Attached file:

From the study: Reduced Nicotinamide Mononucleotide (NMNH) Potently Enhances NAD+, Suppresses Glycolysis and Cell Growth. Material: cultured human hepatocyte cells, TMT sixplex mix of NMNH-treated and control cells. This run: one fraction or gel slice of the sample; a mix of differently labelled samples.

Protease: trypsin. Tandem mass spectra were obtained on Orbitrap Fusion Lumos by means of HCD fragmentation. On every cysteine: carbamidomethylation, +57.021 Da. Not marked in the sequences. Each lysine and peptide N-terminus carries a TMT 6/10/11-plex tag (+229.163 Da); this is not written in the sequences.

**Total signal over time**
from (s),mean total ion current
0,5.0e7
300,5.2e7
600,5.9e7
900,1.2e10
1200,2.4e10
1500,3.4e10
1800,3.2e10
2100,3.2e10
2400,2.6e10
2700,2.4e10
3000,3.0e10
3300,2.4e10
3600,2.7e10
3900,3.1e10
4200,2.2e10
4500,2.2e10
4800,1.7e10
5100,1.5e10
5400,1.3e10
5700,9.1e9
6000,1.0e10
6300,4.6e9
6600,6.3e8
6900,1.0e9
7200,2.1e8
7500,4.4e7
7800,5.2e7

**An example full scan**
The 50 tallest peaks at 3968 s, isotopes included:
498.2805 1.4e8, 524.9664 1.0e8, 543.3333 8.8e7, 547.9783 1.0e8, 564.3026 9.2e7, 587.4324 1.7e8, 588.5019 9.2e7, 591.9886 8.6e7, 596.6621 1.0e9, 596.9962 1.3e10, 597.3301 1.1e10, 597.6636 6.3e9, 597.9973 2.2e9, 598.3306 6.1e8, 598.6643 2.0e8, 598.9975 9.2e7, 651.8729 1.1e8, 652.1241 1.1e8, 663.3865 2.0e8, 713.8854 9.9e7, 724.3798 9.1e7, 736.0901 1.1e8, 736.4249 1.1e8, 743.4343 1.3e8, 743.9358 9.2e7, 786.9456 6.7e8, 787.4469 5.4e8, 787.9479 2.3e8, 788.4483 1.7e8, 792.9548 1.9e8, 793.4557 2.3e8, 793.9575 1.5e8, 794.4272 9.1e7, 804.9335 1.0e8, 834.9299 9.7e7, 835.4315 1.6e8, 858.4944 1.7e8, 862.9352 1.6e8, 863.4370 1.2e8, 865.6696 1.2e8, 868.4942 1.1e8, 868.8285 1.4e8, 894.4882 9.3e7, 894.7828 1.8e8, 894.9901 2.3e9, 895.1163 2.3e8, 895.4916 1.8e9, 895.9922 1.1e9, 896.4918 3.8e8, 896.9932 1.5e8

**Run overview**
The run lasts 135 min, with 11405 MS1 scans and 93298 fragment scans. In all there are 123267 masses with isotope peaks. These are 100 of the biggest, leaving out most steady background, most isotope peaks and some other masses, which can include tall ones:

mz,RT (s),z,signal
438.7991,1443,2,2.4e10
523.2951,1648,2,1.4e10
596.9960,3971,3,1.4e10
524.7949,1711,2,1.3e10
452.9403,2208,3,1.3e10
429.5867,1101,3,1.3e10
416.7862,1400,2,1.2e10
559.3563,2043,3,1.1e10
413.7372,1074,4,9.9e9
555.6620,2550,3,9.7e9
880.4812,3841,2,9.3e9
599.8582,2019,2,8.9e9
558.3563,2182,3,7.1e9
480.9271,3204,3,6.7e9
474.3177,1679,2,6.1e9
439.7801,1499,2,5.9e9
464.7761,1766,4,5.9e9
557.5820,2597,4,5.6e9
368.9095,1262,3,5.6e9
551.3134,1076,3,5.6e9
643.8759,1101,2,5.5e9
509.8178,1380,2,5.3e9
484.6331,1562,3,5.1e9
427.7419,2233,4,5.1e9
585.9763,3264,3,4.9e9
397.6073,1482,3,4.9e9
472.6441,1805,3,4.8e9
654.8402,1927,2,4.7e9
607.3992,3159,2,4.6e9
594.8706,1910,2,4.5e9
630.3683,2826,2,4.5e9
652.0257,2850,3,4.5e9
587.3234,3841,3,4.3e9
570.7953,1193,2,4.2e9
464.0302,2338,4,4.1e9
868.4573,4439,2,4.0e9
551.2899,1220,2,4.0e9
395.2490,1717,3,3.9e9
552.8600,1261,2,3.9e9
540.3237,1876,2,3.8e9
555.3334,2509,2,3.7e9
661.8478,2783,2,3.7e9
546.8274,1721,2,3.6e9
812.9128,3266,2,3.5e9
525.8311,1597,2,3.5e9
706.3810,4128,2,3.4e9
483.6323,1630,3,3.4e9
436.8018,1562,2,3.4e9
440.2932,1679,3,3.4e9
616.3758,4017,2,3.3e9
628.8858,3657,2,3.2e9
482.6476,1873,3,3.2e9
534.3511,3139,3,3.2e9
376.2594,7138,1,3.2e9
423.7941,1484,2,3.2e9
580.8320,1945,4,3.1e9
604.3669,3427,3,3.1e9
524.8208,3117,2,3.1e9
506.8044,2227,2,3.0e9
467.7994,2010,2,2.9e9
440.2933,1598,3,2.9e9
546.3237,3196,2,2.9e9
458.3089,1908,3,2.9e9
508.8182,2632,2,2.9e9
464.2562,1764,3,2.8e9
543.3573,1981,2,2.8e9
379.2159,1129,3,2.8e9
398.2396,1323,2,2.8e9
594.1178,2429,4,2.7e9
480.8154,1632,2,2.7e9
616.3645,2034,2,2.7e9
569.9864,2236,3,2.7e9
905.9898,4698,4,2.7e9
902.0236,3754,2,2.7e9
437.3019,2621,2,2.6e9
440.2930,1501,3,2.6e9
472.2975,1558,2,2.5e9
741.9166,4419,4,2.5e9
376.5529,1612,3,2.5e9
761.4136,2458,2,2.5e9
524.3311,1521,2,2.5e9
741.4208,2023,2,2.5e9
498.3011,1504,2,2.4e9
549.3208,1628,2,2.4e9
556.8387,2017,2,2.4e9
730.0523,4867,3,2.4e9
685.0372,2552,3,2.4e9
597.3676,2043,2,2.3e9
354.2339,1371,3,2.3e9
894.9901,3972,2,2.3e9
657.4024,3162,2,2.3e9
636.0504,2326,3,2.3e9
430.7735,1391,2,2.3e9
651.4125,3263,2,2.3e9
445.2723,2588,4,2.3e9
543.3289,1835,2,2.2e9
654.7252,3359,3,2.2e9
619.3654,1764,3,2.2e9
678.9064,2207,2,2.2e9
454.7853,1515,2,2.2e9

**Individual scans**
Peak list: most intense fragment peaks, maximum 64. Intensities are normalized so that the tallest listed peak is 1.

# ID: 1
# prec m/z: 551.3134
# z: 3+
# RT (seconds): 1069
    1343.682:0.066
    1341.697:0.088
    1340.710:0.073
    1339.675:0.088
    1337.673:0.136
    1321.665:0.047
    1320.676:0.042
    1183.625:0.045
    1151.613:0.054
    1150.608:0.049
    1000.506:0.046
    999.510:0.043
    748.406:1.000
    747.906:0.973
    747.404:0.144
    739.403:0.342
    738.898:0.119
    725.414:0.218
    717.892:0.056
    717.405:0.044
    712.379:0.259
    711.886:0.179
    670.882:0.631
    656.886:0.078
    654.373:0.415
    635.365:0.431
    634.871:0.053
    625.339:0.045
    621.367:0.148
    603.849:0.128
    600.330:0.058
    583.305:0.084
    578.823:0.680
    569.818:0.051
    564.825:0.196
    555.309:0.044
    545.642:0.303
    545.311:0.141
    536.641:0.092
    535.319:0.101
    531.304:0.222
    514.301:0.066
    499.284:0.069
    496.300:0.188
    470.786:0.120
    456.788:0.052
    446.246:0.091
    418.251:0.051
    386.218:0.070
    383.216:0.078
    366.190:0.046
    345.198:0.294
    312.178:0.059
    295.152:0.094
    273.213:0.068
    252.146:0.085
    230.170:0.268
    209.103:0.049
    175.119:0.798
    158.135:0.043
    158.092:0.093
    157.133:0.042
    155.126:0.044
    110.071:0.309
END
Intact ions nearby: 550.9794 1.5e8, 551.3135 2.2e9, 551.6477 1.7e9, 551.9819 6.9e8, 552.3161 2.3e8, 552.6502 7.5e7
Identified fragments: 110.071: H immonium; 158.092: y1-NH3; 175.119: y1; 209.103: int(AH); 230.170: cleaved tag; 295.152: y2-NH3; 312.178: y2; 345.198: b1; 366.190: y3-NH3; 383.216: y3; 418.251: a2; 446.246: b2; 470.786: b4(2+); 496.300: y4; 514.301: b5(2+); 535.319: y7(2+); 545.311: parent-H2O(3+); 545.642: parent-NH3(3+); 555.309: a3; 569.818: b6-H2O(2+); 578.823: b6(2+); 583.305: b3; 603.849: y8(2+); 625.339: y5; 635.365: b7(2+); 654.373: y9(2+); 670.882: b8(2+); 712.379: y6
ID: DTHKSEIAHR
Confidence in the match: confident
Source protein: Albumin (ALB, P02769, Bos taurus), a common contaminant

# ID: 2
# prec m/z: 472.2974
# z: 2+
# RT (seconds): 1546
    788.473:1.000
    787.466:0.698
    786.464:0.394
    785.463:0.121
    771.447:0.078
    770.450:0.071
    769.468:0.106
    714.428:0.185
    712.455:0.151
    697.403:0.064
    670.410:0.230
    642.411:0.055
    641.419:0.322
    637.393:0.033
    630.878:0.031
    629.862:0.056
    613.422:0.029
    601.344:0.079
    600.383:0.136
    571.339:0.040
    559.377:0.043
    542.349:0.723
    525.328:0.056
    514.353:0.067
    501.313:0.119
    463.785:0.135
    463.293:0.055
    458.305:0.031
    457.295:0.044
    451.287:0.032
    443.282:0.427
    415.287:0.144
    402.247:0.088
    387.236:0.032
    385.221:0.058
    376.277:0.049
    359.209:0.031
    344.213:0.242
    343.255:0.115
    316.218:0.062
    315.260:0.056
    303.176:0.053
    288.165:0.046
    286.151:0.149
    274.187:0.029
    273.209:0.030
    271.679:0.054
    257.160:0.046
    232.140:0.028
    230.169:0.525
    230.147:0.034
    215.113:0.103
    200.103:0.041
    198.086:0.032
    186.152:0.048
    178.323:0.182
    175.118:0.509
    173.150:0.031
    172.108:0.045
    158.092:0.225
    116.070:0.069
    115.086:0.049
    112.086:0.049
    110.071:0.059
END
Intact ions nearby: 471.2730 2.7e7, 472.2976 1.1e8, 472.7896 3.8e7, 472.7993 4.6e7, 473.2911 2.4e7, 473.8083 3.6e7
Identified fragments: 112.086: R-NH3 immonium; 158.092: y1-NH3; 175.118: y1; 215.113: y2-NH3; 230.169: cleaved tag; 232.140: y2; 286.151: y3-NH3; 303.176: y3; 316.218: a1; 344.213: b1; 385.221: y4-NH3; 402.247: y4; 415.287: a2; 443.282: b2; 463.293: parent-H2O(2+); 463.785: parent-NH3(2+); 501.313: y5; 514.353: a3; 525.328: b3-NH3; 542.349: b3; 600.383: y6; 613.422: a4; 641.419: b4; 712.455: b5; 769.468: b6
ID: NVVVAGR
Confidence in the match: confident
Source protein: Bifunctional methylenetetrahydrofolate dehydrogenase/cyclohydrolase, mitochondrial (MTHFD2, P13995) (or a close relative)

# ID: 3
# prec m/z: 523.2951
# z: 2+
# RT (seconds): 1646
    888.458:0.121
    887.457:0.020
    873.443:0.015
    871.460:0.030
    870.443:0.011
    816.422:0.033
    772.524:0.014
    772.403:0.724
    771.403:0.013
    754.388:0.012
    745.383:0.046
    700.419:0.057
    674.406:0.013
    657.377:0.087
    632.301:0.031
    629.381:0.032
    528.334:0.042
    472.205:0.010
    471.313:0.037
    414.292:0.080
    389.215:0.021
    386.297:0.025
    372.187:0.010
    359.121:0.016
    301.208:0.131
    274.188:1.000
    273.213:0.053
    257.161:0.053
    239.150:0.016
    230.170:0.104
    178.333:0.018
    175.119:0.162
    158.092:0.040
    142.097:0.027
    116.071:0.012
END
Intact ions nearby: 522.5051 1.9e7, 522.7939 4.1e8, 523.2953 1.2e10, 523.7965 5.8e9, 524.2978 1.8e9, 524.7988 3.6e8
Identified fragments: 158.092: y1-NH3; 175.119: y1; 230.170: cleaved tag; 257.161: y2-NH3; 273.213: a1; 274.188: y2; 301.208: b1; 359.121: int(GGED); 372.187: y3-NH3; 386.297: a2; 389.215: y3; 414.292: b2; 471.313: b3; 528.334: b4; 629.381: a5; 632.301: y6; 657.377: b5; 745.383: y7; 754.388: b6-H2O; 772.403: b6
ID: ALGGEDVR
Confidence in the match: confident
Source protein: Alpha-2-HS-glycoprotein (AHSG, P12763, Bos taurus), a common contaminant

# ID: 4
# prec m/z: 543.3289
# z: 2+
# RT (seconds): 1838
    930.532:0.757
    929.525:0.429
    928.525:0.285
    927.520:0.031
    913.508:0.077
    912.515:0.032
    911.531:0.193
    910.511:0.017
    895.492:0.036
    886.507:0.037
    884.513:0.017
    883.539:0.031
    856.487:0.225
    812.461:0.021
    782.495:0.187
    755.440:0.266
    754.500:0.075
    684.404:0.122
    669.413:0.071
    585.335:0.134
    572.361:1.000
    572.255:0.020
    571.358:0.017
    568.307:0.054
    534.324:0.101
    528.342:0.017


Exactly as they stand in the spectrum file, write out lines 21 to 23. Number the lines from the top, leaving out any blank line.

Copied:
4800,1.7e10
5100,1.5e10
5400,1.3e10